I am located in DC and my experience is that we have equal parts heating and cooling demands (although the heat loss/gain calculations will tell the truth, right?). We have cold dry winters, 30's and below for about 3-4 months and hot, very humid(90%) summers, 90's and above for about 3-4 months. Our supply registers on the upper level are in the ceiling on outside walls and I think these are sized more or less correectly. On the home's main level, the registers are all in the floor and are located wherever they could be placed conveniently, but not on exterior walls. We are in a rowhouse though, so we only have 2 exterior walls, the other 2 outer walls are shared with our neighbors. Based on "rule of thumb" the vents seem to be properly sized, if not perfectly located. The problem however is that while the ductwork for the main level is sized perhaps close to correctly, the previous owners simply tapped into it to supply the finished basement, effectively cutting it in half. I guess I will have a better idea of what is going on after I get the data from HVAC Calc, but any thoughts or impressions?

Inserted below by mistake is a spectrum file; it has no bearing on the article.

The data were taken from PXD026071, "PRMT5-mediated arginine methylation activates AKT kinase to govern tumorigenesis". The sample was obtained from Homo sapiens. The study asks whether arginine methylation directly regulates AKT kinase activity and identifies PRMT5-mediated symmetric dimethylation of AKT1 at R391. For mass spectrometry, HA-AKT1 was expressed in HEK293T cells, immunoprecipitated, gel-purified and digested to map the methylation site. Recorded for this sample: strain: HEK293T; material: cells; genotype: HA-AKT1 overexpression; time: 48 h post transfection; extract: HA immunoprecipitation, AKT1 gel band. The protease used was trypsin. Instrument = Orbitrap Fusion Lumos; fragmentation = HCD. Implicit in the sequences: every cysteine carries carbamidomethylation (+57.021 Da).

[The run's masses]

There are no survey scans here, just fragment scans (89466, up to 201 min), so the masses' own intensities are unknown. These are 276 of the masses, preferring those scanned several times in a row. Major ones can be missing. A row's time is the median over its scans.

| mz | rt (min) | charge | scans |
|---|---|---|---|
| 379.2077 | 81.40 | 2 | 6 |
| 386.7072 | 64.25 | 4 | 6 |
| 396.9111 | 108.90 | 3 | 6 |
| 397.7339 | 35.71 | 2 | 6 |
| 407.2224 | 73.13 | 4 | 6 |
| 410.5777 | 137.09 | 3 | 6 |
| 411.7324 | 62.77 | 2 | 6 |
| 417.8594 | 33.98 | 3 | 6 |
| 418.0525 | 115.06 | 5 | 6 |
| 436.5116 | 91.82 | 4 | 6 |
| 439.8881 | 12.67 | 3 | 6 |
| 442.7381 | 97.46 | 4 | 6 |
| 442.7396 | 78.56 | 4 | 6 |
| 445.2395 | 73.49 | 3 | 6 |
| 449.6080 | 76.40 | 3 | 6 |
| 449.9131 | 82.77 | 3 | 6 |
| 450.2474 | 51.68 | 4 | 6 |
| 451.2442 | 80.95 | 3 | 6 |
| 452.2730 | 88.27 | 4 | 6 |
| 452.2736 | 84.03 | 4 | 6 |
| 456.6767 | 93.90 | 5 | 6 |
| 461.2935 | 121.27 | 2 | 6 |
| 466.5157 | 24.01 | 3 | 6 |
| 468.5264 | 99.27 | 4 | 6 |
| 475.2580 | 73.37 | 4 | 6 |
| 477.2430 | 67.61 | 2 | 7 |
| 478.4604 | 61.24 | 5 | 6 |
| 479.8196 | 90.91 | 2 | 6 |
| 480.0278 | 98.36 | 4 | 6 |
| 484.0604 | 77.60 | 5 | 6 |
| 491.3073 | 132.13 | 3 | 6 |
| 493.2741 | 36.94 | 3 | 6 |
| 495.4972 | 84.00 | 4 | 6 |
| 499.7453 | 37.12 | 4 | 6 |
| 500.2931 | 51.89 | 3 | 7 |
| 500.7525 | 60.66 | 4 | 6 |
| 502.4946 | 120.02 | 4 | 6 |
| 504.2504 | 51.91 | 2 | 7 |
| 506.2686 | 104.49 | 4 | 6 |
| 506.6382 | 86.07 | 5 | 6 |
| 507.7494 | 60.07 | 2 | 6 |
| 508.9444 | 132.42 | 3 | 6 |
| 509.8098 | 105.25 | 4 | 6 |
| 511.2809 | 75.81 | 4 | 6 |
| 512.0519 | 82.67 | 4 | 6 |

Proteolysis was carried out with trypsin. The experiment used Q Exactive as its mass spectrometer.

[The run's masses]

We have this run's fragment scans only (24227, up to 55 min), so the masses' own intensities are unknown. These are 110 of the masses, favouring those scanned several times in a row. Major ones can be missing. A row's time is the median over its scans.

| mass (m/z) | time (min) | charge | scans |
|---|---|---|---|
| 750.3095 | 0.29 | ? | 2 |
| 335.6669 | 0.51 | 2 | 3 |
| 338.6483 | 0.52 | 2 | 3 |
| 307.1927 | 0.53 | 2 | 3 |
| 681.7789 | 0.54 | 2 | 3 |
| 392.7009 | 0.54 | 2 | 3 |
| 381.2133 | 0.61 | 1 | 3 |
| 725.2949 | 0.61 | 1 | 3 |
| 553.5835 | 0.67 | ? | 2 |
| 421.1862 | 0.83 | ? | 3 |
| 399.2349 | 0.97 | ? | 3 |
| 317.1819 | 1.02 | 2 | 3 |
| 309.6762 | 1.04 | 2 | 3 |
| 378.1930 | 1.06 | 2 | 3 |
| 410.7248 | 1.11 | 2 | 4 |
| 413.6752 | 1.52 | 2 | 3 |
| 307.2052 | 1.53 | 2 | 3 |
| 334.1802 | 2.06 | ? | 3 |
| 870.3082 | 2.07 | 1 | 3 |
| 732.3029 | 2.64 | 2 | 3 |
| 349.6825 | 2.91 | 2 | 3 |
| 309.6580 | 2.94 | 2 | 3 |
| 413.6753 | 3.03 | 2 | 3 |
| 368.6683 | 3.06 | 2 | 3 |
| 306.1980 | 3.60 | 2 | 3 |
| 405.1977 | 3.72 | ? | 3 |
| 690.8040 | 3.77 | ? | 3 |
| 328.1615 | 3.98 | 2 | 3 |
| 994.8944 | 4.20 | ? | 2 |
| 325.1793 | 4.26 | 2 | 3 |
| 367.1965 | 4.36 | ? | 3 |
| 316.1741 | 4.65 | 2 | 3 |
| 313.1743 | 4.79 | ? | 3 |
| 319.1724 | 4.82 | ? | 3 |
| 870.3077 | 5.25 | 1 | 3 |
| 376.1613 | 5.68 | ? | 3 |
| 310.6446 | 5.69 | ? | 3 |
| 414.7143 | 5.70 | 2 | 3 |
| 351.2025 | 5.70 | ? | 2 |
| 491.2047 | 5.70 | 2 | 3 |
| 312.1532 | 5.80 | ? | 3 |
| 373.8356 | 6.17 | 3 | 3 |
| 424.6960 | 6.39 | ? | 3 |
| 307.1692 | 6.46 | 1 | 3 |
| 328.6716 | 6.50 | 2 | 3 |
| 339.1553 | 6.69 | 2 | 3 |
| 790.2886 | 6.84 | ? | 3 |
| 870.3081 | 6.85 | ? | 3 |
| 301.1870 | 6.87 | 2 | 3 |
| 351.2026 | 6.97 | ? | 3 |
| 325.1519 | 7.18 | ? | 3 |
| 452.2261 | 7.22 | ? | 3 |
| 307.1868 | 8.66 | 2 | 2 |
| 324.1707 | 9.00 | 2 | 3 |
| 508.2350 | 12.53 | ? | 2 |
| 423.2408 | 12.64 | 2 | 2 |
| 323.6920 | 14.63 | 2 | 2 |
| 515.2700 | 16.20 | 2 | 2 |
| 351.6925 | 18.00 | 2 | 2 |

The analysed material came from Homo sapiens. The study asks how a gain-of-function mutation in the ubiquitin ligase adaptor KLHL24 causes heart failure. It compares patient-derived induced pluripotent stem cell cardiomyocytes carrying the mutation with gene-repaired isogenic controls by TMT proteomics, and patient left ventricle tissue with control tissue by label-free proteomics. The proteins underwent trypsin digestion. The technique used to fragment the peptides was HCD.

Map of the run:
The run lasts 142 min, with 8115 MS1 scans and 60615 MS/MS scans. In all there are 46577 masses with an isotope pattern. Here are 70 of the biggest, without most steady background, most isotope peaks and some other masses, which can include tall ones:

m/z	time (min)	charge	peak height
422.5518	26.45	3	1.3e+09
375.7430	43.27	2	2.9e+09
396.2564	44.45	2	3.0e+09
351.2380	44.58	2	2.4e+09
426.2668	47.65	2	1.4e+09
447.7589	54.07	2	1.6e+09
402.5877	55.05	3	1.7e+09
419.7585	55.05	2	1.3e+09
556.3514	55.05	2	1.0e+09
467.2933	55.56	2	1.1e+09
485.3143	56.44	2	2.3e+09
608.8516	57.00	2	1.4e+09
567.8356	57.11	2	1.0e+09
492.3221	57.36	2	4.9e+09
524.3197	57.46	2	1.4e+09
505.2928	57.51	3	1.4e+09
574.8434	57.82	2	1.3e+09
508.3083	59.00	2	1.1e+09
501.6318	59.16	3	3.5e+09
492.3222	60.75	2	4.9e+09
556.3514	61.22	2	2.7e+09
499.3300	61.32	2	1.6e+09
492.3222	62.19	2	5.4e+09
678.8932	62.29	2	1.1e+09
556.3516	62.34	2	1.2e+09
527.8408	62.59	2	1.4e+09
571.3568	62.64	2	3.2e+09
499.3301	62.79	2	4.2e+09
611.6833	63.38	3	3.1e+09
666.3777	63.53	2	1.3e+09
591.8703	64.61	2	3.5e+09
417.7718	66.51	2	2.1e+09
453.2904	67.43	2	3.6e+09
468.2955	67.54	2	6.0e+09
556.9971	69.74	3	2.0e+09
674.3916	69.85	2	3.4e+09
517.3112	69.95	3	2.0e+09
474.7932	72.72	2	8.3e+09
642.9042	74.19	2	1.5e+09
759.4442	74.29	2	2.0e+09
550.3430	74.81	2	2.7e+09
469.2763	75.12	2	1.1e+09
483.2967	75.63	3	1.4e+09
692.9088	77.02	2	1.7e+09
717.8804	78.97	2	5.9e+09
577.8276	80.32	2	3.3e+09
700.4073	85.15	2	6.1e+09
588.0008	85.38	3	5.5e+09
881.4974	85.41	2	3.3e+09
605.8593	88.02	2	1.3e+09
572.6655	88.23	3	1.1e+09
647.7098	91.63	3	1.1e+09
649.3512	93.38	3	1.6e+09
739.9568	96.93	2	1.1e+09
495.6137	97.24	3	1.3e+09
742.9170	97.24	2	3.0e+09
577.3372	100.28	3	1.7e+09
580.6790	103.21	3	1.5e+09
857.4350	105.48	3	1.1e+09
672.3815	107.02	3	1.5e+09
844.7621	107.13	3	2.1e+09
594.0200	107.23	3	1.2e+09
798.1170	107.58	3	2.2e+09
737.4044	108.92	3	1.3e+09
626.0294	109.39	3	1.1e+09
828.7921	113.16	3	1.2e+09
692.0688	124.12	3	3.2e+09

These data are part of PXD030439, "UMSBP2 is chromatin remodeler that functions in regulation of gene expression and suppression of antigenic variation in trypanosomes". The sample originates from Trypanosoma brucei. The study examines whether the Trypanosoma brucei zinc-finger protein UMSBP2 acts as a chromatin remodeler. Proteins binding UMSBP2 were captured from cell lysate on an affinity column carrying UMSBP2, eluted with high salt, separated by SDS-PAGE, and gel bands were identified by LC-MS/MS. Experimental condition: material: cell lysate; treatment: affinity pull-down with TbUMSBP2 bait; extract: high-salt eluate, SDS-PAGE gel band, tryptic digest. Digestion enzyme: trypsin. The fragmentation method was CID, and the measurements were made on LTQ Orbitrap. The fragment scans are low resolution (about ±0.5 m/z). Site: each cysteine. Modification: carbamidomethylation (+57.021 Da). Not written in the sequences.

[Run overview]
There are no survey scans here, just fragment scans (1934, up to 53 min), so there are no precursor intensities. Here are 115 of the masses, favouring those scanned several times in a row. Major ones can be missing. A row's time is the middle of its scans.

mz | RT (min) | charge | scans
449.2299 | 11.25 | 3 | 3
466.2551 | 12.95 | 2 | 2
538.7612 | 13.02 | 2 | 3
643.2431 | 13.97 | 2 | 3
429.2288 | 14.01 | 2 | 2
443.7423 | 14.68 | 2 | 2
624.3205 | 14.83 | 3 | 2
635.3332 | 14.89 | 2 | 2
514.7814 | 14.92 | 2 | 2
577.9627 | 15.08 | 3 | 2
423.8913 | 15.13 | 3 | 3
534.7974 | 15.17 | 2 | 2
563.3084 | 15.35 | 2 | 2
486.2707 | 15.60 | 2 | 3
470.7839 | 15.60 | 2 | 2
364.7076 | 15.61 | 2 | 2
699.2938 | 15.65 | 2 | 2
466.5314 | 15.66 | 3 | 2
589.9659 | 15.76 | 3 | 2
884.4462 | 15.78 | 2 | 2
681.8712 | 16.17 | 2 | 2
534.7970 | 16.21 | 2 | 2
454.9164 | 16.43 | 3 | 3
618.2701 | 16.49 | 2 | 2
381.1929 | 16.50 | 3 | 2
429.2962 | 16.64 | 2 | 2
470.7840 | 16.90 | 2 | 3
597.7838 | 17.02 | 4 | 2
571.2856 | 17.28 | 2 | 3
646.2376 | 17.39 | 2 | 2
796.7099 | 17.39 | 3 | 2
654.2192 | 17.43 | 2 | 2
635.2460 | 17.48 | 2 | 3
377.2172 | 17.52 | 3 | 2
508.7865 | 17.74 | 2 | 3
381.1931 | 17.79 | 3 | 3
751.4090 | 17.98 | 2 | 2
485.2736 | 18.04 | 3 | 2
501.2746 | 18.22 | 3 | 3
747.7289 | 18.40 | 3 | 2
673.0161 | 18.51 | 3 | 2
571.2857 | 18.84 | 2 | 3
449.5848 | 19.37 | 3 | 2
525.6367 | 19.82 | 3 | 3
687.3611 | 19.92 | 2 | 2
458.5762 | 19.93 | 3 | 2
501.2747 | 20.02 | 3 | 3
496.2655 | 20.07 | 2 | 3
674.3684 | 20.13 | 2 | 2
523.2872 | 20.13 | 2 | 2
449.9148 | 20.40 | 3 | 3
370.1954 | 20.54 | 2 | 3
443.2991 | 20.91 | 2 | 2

I am hoping to be able to keep the ductwork for the upper level with minor modifications and am hoping that the ductwork for the main level will be workable if I close off the vents to the basement, but that means I will need to add new runs for the basement. Thanks for the info regarding the round registers, I will be sure to use the rectangular. What is the best place for the register in a room that does not have any exterior walls at all? Does placement mattter in that case?

Does the right angle return take up less space than the standard cold air shoe/ell with a filter frame? I am guess it is a better option, but what has your experience been? I will definitely avoid the support box. Thanks!

Thanks!